Businesses on a growth spurt
Many Christchurch small and medium-sized enterprises are on a growth spurt, nipping at earthquake recovery work and seeking to hire as the rebuild escalates.
Smaller, often family-based Canterbury firms are outperforming their regional counterparts on some measures, including the all-important "growth", according to the BNZ Spotlight on SMEs report.
In the national survey 44 per cent of Christchurch businesses reported growth, compared with just 36 per cent nationally.
The report examined, among other things, the effects of the Canterbury earthquakes on businesses in the region and the gradual recovery from tough months in 2010 and 2011.
BNZ director of retail Andy Symons said optimism in business outlook outstripped the national result by a significant margin.
BNZ surveyed 860 firms nationally, 120 of which were in Christchurch.
Paul Munro, a partner with accountancy firm Deloitte, said the findings of the BNZ survey matched what Deloitte's client base was experiencing.
These companies had held firm in the face of the quakes, partly because many of them operated outside the damaged central business district or had relocated easily.
The CBD-based hospitality sector was obviously hurt, he said.
But the smaller businesses were nimble. "If I look across our client base anecdotally it would be well into the 90s in terms of the percentage of businesses that have just been able to continue."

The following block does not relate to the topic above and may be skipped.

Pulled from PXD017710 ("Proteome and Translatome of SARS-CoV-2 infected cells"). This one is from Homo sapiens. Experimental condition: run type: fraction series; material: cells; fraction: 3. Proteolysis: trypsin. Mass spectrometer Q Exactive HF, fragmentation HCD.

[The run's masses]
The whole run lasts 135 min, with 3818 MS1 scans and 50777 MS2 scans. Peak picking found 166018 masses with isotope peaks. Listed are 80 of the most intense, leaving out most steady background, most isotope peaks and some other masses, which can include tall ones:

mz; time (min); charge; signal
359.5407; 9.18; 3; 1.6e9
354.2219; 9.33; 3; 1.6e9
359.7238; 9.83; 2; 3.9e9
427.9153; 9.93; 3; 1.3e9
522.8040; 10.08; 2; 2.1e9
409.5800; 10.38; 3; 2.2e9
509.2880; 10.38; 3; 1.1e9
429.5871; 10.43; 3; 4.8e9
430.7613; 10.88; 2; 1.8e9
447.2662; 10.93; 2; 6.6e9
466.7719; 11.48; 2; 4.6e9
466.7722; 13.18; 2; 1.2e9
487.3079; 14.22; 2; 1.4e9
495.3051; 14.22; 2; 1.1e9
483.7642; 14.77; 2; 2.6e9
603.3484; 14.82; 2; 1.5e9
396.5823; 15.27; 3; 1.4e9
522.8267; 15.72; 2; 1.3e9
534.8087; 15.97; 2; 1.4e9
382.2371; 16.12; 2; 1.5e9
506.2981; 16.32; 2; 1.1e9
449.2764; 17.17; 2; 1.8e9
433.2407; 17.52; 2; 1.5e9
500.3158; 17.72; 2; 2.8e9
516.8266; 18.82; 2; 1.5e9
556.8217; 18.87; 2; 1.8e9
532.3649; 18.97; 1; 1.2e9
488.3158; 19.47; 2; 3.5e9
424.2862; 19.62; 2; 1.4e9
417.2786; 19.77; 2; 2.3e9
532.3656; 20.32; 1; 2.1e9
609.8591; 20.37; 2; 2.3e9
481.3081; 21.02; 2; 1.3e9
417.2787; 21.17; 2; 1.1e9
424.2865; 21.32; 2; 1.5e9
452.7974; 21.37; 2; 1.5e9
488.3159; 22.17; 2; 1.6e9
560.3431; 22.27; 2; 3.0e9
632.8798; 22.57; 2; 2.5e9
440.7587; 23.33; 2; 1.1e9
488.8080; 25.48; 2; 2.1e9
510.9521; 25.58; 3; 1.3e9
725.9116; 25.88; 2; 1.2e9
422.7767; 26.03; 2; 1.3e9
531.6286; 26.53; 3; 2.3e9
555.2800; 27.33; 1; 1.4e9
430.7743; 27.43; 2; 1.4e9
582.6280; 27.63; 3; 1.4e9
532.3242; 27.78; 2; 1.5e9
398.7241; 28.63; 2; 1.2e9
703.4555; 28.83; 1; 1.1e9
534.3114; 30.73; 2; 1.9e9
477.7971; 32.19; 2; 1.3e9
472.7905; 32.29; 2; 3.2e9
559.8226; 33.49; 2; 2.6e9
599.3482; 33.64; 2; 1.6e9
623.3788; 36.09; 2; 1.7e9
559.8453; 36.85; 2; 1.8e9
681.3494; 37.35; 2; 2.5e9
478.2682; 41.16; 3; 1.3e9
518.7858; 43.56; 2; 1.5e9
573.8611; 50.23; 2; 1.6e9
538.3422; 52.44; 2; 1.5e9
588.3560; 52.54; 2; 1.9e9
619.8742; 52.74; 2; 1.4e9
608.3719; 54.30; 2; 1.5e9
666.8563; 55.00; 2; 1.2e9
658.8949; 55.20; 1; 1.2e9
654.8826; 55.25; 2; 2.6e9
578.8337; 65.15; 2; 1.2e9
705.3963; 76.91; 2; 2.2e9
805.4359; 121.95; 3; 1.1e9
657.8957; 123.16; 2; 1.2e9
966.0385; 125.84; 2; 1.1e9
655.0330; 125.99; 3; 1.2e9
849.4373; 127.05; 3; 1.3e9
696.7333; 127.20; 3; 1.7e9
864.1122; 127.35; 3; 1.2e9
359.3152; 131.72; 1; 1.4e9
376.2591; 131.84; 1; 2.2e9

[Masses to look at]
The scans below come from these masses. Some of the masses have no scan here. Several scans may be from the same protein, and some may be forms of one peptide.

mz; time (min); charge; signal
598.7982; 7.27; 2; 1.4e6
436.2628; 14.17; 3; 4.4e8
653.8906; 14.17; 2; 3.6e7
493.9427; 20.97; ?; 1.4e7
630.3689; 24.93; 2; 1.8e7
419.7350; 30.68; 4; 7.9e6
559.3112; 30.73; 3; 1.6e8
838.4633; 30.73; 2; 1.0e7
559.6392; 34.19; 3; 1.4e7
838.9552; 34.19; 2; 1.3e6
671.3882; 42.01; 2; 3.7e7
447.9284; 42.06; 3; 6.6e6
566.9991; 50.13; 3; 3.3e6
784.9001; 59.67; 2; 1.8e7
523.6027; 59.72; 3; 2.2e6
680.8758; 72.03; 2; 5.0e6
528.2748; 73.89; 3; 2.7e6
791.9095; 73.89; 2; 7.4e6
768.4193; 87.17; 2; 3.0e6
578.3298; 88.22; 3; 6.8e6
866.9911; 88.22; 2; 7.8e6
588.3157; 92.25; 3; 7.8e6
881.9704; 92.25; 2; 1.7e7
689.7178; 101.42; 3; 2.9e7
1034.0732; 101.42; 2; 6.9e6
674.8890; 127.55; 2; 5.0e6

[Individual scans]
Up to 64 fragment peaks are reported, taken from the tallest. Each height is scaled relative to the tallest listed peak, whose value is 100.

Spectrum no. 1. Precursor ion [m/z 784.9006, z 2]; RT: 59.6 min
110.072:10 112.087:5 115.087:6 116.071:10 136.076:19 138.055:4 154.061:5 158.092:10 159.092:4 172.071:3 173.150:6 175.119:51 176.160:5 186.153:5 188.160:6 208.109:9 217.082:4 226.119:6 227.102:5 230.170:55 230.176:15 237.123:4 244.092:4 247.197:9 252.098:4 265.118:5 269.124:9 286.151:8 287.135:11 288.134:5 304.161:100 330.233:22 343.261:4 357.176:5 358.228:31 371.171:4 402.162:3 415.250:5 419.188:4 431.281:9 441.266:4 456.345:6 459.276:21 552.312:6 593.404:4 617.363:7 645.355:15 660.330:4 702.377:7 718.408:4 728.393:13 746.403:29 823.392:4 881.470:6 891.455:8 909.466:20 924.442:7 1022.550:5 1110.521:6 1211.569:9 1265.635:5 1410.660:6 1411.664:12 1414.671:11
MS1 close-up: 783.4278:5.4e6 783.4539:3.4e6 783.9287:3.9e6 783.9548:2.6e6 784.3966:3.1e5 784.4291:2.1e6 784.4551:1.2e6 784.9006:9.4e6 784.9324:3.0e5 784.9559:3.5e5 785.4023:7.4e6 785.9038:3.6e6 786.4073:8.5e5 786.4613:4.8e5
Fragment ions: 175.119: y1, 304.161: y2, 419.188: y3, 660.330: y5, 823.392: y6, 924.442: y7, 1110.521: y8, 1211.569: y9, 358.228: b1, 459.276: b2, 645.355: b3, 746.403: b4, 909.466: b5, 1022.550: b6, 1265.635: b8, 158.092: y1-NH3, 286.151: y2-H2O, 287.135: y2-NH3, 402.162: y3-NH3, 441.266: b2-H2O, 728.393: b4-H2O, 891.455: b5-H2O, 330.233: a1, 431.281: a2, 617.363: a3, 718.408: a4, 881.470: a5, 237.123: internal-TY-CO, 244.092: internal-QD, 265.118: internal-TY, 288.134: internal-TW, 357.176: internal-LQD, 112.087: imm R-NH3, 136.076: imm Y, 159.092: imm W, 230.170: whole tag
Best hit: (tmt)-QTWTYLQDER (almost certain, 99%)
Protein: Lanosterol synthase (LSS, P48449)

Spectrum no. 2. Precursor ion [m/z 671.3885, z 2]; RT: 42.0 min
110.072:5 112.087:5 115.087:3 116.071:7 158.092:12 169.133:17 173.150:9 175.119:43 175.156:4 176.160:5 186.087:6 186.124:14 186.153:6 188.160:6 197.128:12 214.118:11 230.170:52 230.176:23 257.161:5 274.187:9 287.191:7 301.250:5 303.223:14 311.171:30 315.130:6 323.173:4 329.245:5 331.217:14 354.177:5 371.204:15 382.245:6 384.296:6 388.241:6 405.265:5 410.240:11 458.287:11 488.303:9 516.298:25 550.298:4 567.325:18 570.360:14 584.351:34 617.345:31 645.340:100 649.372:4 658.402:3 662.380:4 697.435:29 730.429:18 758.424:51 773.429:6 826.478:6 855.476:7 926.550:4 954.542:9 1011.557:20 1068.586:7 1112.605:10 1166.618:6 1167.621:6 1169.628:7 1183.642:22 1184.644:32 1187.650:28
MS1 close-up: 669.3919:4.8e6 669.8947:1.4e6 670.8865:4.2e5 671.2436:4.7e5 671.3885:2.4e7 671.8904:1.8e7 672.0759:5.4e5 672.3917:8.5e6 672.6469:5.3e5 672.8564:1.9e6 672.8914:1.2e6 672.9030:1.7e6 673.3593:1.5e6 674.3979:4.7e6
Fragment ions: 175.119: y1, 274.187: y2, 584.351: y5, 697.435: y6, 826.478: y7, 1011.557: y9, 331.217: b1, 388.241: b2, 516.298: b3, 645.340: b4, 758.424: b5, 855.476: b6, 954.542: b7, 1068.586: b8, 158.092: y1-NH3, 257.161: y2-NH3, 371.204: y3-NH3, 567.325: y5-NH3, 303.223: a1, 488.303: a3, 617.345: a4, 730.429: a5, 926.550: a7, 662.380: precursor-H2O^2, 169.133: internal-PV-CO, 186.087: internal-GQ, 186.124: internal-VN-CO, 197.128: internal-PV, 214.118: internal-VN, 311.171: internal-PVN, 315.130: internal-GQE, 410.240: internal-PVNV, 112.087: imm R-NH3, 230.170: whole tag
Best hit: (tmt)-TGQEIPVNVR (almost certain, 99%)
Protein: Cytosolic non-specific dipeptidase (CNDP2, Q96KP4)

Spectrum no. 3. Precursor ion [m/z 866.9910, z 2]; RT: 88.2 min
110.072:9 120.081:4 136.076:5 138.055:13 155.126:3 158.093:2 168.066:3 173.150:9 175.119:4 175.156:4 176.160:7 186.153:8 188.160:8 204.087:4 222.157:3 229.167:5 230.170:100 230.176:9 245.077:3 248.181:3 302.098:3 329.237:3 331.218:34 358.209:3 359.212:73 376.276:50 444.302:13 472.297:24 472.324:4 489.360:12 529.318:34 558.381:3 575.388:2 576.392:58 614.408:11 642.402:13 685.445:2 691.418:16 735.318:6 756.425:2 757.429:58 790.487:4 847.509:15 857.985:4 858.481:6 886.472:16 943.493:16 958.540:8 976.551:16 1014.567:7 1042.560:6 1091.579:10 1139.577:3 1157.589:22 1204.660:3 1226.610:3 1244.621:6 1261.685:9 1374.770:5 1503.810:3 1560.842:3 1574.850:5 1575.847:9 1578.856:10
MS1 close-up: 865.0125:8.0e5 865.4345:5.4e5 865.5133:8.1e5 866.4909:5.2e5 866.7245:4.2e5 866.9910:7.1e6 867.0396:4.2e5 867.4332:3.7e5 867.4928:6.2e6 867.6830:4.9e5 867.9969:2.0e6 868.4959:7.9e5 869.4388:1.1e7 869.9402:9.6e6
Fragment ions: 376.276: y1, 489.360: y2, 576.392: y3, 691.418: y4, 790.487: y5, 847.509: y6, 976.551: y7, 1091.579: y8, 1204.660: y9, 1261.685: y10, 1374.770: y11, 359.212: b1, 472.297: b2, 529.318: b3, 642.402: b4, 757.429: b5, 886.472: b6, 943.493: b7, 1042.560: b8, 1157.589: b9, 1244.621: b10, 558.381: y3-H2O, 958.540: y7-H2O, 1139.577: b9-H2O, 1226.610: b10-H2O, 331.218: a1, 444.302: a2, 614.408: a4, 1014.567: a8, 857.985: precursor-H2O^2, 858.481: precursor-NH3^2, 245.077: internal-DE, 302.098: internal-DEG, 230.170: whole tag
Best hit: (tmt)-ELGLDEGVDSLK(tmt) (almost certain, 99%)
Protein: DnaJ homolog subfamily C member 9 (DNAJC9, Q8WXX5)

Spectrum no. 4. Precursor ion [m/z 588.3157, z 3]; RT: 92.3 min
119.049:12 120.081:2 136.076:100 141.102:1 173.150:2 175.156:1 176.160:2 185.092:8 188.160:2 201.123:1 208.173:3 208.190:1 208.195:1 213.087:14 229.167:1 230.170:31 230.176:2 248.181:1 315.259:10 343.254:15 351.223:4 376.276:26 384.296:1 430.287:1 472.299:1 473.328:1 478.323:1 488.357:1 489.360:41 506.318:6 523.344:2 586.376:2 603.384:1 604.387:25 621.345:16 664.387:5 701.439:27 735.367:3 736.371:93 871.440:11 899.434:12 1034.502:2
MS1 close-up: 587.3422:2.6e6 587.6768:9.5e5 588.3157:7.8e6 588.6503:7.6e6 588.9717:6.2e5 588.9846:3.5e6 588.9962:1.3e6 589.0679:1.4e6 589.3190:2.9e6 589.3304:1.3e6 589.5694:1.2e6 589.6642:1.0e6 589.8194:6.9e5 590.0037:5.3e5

The survey showed one in three businesses intended to hire additional staff in the next 12 months ahead of those in other centres.
But Munro said enticing qualified staff to Canterbury was not easy at the moment.
The report's findings have been mirrored by Inland Revenue Department data that shows new business registrations have continued to outstrip cessations since the September 4, 2010, earthquake through to August.
Munro said in 2012 the SMEs had started to plan for the huge economic impact of the quake rebuild, with dollars to flow out from construction to designers, website developers, dealers selling vehicles, and into the cafe, restaurant and accommodation sectors.
There would be pockets, including the CBD, where the return of hospitality firms and other SMEs would be a difficult decision.
Businesses would have to judge when there would be a critical mass of people returning to the city to provide custom.
For example, some of the small shops in New Regent St were often only just viable prior to the earthquakes.
The BNZ survey showed red tape and insurance premiums were the biggest barriers to doing business in Christchurch.
One respondent said they were still waiting for an assessment of their earthquake-damaged premises more than 18 months after the February 22 2011 quake.
However, insurance companies were now stepping up and trying to provide innovative solutions.
Symons said nearly 60 per cent of respondents said the earthquakes had changed the way their business operated. Some lost customers and others had to relocate while struggling to maintain cashflow. There were redundancies.
Business owners had taken actions to increase their chances of survival, including chasing out-of-region sales and operating from home.
For example, one family-owned cafe had chosen to diversify into making takeaway pizzas, seeing there was an opportunity after other restaurants around them closed.